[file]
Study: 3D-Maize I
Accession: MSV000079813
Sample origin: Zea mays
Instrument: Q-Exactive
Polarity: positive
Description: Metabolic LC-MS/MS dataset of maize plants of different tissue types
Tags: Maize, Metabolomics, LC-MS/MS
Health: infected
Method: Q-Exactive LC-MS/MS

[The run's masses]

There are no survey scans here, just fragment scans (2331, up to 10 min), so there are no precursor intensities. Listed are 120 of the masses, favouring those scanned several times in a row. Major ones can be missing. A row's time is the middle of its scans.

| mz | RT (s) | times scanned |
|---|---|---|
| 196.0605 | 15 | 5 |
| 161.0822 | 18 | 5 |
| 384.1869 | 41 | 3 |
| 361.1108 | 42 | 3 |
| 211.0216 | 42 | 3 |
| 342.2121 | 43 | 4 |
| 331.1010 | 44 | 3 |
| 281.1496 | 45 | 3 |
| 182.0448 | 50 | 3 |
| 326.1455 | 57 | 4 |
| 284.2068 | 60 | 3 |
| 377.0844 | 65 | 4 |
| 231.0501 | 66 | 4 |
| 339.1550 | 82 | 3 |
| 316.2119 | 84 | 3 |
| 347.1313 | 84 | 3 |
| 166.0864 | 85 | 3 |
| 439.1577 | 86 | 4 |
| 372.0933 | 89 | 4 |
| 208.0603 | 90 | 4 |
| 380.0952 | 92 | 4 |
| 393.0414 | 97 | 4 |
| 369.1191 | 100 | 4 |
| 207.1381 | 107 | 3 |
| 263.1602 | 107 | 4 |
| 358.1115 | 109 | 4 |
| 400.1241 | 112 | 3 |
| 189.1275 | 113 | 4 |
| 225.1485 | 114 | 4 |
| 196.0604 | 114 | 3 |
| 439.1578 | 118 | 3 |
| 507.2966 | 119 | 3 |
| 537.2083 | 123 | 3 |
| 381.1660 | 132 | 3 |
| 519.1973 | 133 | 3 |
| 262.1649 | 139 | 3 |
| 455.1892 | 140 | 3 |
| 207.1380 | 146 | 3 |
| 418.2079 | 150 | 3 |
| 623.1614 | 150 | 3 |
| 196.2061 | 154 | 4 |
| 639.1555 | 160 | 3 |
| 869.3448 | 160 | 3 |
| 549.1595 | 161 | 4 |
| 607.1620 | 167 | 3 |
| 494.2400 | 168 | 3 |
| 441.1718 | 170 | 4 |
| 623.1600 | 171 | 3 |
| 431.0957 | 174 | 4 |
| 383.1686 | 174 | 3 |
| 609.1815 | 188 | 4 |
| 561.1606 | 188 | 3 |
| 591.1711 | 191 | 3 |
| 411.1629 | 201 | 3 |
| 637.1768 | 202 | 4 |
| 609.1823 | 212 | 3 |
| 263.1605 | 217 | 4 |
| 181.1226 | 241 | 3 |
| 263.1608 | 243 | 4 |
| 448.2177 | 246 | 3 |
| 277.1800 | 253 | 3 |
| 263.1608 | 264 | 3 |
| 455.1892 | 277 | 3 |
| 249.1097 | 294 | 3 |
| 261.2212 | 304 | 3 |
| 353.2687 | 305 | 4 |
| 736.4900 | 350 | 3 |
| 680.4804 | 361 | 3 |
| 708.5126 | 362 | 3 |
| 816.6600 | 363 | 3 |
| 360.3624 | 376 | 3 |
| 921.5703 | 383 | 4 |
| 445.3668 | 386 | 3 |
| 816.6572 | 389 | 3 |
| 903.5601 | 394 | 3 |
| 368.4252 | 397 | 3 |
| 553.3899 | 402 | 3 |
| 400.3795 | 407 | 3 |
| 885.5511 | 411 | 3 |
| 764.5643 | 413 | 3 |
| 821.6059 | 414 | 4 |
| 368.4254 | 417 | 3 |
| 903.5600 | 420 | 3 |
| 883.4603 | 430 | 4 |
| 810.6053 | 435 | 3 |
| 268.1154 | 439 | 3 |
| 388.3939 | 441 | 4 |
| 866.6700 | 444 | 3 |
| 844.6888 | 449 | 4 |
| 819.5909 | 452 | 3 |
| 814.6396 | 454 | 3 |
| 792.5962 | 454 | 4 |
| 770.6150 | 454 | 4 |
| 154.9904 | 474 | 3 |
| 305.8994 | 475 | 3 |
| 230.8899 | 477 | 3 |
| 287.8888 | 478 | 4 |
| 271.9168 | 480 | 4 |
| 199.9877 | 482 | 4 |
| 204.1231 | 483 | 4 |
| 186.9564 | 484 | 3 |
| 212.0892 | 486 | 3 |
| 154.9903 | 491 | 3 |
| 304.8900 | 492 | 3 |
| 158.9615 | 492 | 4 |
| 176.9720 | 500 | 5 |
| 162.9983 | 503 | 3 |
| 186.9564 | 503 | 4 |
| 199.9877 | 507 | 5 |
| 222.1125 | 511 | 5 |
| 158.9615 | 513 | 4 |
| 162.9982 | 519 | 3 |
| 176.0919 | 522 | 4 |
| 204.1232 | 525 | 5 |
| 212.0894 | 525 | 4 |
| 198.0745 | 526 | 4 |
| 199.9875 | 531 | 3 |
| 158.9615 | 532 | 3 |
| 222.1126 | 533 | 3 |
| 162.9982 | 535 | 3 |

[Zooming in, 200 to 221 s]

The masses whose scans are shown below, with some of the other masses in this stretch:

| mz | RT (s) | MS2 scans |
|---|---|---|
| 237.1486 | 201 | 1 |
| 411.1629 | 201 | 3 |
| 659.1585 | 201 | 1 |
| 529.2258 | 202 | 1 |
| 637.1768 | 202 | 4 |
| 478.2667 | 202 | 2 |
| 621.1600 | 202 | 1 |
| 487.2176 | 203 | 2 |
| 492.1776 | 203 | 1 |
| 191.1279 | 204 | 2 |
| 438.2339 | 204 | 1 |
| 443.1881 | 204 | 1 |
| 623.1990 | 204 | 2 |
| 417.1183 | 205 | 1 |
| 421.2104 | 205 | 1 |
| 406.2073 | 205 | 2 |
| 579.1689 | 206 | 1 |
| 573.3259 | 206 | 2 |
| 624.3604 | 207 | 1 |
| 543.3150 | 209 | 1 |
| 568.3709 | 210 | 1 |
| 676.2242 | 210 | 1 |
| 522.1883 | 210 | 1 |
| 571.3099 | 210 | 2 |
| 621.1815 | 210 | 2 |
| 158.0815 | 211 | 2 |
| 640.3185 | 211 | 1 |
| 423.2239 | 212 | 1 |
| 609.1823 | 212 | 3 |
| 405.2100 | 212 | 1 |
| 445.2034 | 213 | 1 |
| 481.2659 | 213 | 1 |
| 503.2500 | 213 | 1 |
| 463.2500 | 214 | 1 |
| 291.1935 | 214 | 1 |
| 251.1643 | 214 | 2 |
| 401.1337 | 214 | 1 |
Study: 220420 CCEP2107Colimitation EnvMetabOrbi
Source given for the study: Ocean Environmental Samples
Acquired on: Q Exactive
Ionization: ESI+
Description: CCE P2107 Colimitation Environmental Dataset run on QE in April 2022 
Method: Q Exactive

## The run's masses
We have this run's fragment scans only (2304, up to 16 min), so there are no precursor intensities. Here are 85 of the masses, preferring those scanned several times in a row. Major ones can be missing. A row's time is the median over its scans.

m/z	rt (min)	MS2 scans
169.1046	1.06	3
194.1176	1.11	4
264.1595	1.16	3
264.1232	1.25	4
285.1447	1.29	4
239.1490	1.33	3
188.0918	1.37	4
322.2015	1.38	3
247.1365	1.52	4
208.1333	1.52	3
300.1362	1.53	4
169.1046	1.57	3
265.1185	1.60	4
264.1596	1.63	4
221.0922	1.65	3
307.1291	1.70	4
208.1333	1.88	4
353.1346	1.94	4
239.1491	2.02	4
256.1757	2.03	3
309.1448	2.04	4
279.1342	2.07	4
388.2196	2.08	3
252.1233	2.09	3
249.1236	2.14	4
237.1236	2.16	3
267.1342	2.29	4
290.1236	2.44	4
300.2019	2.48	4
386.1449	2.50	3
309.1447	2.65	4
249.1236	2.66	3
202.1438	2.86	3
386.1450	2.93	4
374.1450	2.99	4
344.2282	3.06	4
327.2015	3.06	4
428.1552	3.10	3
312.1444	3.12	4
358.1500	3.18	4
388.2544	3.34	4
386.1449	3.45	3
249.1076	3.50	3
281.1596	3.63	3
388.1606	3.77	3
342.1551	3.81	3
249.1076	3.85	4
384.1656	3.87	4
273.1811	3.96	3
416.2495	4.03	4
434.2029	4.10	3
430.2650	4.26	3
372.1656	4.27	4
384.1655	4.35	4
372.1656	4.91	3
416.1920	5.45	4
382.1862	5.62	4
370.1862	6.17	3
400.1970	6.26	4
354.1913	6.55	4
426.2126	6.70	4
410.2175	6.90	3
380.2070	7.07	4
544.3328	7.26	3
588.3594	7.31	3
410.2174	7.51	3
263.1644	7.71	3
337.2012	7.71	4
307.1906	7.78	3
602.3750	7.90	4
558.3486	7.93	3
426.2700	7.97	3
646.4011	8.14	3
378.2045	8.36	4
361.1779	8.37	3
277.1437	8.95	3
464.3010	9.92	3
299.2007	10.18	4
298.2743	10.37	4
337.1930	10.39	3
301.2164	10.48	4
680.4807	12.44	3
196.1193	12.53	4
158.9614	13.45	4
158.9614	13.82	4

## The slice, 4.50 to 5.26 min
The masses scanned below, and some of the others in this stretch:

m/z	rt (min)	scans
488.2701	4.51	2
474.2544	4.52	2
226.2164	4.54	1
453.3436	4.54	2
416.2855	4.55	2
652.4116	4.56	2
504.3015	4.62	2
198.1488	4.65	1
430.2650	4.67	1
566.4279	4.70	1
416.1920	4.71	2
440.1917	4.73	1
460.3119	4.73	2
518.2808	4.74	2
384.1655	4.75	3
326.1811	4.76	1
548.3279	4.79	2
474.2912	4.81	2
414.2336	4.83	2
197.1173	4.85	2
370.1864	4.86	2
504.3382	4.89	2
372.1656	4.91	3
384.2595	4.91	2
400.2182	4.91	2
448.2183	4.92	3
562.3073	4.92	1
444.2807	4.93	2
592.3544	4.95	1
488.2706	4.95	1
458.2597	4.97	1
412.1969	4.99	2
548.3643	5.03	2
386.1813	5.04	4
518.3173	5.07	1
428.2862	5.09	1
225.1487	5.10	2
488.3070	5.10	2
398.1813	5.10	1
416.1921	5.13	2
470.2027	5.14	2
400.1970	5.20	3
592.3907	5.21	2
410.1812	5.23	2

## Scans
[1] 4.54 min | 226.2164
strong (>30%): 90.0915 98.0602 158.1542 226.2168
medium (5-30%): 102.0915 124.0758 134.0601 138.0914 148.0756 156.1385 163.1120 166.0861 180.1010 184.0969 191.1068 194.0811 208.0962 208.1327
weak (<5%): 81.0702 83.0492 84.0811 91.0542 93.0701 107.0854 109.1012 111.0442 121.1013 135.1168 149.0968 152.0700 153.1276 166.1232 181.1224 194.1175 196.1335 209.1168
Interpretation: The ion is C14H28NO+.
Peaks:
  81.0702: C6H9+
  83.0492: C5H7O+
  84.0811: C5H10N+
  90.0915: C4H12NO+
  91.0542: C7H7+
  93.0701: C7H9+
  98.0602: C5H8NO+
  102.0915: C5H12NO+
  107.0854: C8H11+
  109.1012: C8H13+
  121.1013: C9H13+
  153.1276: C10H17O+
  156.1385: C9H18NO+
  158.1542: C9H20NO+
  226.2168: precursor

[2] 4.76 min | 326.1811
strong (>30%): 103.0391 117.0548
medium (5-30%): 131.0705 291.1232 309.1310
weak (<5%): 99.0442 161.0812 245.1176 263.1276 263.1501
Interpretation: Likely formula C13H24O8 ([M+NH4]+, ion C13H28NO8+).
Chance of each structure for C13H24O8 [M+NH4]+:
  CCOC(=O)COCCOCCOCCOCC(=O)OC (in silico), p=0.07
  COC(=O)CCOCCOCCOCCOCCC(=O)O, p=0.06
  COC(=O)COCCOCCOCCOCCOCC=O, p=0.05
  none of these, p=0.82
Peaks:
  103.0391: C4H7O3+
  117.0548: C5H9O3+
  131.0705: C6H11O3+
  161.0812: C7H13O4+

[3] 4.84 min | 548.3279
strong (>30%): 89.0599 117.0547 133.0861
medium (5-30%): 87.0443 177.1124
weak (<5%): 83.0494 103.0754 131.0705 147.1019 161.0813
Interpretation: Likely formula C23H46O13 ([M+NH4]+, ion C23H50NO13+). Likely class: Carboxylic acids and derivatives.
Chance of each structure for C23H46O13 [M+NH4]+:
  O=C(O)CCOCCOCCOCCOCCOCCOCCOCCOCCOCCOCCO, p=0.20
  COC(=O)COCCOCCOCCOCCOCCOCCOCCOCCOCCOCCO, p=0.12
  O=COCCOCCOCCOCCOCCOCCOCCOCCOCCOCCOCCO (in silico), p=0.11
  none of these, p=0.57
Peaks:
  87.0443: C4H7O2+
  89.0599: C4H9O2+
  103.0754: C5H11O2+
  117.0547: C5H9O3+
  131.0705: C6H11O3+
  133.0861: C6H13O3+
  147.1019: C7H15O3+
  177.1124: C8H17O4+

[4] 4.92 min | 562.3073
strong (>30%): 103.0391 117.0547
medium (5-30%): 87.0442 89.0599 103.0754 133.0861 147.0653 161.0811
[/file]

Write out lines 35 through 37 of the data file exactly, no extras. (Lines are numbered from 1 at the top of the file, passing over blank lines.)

| 393.0414 | 97 | 4 |
| 369.1191 | 100 | 4 |
| 207.1381 | 107 | 3 |